From parmesan cheese that contains wood pulp to high levels of mercury in tuna and lets not forget ammonia treated ground beef to retard E. coli. the Facebook pages and to some extent the press do a great job exposing the disgusting and somewhat dangerous practices of the food industry. The problem unfortunately is that the public forgets about the food risk, assuming that reform is in progress and that is just fine for the food industry.
One example of this is the mercury contaminated tuna. Most people assumed this problem of had been solved since it had widespread coverage. But Time recently wrote “the latest analysis shows that eating fish the way the government recommends is exposing people, especially pregnant women, to unsafe levels of mercury.”
Two years after the nation was made aware of the gut turning pink slime, its manufacturer Beef Products, Inc. had reopened plants and even filed a defamation lawsuit against ABC and Diane Sawyer!
Here are some hidden-in-plain-sight facts the food industry doesn’t want you to know.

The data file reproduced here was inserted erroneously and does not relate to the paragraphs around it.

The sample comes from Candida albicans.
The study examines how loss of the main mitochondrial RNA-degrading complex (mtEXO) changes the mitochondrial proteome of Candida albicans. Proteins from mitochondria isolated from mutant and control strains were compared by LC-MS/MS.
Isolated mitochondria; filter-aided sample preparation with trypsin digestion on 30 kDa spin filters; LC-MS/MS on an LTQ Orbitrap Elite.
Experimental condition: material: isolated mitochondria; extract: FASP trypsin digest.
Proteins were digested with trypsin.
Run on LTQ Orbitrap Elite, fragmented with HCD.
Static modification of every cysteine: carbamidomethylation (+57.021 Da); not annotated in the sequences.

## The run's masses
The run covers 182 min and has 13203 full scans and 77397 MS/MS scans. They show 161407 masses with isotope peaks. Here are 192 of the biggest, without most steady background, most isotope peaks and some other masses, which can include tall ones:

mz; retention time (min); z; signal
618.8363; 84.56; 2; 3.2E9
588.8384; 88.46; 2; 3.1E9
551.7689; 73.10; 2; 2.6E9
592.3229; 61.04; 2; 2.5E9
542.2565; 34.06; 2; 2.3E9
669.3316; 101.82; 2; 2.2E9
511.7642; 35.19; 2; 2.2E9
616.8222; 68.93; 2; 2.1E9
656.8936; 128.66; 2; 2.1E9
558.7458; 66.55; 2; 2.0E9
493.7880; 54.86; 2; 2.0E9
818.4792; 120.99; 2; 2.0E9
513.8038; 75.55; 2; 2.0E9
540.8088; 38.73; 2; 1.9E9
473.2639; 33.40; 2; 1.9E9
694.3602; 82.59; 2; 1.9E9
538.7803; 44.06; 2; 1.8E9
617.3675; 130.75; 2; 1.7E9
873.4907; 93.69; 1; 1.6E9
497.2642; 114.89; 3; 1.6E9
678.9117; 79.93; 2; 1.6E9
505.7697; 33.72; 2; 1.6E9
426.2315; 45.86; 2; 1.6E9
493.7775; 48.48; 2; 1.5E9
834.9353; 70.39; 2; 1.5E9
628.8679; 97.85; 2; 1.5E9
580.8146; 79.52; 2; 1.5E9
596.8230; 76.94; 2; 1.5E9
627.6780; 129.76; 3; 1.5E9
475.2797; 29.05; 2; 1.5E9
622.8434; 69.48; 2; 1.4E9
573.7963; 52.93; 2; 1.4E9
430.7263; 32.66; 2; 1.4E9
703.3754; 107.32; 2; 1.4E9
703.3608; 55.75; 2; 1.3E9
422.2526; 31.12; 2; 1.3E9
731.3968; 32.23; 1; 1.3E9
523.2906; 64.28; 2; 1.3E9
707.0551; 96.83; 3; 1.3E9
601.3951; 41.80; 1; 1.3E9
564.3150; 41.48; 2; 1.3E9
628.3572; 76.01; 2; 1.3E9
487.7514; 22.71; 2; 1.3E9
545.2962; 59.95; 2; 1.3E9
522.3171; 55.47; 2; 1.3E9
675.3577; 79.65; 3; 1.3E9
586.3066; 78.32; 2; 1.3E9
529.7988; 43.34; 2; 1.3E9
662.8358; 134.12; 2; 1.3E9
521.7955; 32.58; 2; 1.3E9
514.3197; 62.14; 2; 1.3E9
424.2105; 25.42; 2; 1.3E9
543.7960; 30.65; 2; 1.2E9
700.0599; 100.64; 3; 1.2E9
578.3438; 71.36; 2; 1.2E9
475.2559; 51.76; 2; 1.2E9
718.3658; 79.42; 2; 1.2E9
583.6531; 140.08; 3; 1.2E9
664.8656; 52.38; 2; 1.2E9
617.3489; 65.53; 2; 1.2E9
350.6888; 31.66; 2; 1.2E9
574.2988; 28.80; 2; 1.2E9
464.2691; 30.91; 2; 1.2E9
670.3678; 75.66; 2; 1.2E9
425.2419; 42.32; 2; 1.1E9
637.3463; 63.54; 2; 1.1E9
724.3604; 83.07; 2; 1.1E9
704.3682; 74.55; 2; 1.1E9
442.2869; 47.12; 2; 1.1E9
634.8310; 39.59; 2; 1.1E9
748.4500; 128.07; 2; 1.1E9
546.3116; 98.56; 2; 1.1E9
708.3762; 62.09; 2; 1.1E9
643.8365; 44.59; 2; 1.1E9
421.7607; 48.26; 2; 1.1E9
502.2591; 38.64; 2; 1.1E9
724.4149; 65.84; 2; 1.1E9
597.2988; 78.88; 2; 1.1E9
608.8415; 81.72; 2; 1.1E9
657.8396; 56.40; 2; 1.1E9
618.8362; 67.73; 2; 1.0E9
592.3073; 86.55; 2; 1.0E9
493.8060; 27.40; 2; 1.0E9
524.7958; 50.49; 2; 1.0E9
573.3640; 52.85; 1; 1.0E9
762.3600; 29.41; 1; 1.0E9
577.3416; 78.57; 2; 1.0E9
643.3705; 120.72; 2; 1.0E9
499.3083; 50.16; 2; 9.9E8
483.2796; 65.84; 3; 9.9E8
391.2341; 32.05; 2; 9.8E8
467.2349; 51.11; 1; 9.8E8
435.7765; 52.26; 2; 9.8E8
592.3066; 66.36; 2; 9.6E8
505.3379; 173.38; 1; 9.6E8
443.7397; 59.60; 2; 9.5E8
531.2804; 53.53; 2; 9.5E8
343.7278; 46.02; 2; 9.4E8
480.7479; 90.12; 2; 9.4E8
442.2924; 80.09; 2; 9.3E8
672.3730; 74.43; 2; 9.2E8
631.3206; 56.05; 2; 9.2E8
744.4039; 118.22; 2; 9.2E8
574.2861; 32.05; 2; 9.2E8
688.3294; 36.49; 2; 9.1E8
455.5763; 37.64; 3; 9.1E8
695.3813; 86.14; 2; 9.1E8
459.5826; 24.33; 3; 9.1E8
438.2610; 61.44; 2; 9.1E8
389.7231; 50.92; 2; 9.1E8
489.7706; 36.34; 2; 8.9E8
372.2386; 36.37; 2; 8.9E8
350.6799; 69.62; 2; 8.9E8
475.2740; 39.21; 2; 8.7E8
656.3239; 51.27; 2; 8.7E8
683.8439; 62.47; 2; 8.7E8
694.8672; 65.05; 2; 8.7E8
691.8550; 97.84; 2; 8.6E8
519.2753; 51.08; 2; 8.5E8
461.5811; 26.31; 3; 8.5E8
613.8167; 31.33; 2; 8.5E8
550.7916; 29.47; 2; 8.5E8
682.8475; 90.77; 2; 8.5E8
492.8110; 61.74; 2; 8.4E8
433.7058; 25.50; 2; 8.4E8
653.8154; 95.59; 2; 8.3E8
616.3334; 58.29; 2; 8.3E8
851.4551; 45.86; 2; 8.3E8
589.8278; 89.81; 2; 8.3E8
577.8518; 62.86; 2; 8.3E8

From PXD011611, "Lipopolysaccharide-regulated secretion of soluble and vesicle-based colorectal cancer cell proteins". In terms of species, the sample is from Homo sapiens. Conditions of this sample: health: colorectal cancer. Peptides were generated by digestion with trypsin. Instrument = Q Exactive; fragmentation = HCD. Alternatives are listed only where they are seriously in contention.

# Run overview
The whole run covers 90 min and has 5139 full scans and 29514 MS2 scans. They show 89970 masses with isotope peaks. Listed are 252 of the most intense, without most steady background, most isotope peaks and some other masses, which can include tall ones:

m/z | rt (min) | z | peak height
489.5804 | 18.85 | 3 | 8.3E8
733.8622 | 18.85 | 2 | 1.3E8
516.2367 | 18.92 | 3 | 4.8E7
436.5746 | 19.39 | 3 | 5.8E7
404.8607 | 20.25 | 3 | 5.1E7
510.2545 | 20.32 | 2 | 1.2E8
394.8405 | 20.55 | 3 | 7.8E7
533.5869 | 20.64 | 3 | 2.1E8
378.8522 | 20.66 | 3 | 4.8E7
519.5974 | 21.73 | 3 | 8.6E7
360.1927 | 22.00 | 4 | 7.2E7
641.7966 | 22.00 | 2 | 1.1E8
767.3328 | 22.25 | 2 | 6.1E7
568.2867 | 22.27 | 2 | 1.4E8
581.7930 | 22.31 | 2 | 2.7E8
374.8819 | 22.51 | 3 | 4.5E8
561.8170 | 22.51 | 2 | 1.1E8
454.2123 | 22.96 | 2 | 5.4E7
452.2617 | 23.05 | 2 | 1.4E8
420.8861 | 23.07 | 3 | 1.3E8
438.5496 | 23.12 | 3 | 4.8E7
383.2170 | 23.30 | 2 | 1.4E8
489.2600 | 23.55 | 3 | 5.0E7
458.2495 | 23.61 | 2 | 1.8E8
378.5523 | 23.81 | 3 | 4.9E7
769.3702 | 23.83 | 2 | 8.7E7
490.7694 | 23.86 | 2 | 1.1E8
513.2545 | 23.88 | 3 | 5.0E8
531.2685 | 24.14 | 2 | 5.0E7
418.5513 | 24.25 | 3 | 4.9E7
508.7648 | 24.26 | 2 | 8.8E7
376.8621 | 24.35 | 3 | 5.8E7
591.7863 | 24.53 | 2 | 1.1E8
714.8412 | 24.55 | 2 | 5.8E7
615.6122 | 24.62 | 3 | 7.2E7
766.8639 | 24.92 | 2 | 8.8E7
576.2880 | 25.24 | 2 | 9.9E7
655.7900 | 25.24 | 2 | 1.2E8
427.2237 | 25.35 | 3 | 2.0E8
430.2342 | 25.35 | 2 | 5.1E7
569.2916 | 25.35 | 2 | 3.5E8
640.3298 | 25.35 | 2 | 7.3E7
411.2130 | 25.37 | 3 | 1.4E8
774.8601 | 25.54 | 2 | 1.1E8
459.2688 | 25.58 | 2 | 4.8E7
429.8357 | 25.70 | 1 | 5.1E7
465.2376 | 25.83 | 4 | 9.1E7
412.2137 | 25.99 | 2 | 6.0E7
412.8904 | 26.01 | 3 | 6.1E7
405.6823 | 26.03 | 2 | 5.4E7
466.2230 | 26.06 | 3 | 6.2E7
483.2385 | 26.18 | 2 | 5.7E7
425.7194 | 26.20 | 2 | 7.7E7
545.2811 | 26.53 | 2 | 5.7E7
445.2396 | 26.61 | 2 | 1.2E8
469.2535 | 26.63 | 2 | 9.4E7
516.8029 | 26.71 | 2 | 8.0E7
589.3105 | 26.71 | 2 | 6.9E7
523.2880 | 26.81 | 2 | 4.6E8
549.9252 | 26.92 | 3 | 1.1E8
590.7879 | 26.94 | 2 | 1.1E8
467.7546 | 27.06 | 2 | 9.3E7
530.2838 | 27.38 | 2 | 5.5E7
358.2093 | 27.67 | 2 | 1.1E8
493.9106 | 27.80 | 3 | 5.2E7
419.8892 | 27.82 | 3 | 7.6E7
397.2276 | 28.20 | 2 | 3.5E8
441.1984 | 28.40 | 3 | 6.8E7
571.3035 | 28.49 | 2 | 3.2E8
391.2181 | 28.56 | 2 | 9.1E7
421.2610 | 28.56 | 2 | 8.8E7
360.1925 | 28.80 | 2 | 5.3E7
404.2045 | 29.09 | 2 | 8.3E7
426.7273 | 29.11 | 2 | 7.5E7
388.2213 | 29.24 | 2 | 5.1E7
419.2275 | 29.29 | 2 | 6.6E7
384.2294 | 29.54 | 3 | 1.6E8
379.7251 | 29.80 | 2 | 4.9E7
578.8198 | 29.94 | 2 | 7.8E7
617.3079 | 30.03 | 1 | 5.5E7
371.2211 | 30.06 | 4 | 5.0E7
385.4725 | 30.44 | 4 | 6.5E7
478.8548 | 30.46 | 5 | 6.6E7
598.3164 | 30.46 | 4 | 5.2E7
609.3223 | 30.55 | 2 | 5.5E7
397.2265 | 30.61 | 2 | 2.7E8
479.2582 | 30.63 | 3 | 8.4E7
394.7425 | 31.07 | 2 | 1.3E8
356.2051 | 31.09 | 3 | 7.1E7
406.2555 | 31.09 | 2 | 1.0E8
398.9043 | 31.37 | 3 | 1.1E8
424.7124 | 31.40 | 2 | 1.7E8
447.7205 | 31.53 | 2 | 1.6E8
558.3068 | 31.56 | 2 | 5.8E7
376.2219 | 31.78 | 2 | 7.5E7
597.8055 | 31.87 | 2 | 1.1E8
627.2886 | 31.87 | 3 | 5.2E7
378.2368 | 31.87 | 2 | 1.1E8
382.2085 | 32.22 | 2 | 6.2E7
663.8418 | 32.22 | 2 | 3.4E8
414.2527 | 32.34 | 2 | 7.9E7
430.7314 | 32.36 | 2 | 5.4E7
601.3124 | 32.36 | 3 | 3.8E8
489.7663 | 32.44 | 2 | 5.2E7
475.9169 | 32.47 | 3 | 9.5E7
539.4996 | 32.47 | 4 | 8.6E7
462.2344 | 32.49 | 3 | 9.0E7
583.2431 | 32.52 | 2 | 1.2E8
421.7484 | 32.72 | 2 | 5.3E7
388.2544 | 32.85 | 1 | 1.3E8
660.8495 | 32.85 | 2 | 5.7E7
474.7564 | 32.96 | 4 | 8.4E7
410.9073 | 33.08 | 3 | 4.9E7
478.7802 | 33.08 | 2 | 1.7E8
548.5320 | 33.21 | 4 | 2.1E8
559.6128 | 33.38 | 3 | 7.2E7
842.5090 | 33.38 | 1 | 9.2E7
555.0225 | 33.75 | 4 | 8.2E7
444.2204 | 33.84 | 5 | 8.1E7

- Cancer causing preservatives in meat.
Did you ever wonder why bacon, hot dogs, ham, cold cuts and most other processed and cured meats taste salty, have a pink appearance and have an extremely long shelf life, compared to fresh meat? Because food processors use preservatives nitrite and nitrate which produce the pink color, delay bacterial growth and rancid taste and smell and create that cured or smoked meat flavor.
Researchers found out in the 1970s that these preservatives become "nitrosamines" in the body these compounds are known carcinogens. Following a 2008 American Institute for Cancer Research/World Cancer Research Fund report discovered that by eating just one hot dog a day increases the risk of colorectal cancer by 21%, there have been calls to ban such processed meat, especially in schools. Last year, the World Health Organization re-exposed this controversy when it declared processed meats Group 1 carcinogens, the highest risk category that exists. WHO researchers, that analyzed 800 studies, defined processed meat as “anything transformed to improve its flavor or preserve it, including sausages, beef jerky and anything smoked,” The Boston Globe reported. Researchers identified links from processed meats to various cancers.
Scientific articles also link nitrosamines to other health problems such as stroke, coronary heart disease and diabetes mellitus. The American Cancer Society tells people not to consume them. Still, the industry-influenced USDA remains sceptic about the dangers of nitrosamines in its new Dietary Guidelines rolled out earlier this year.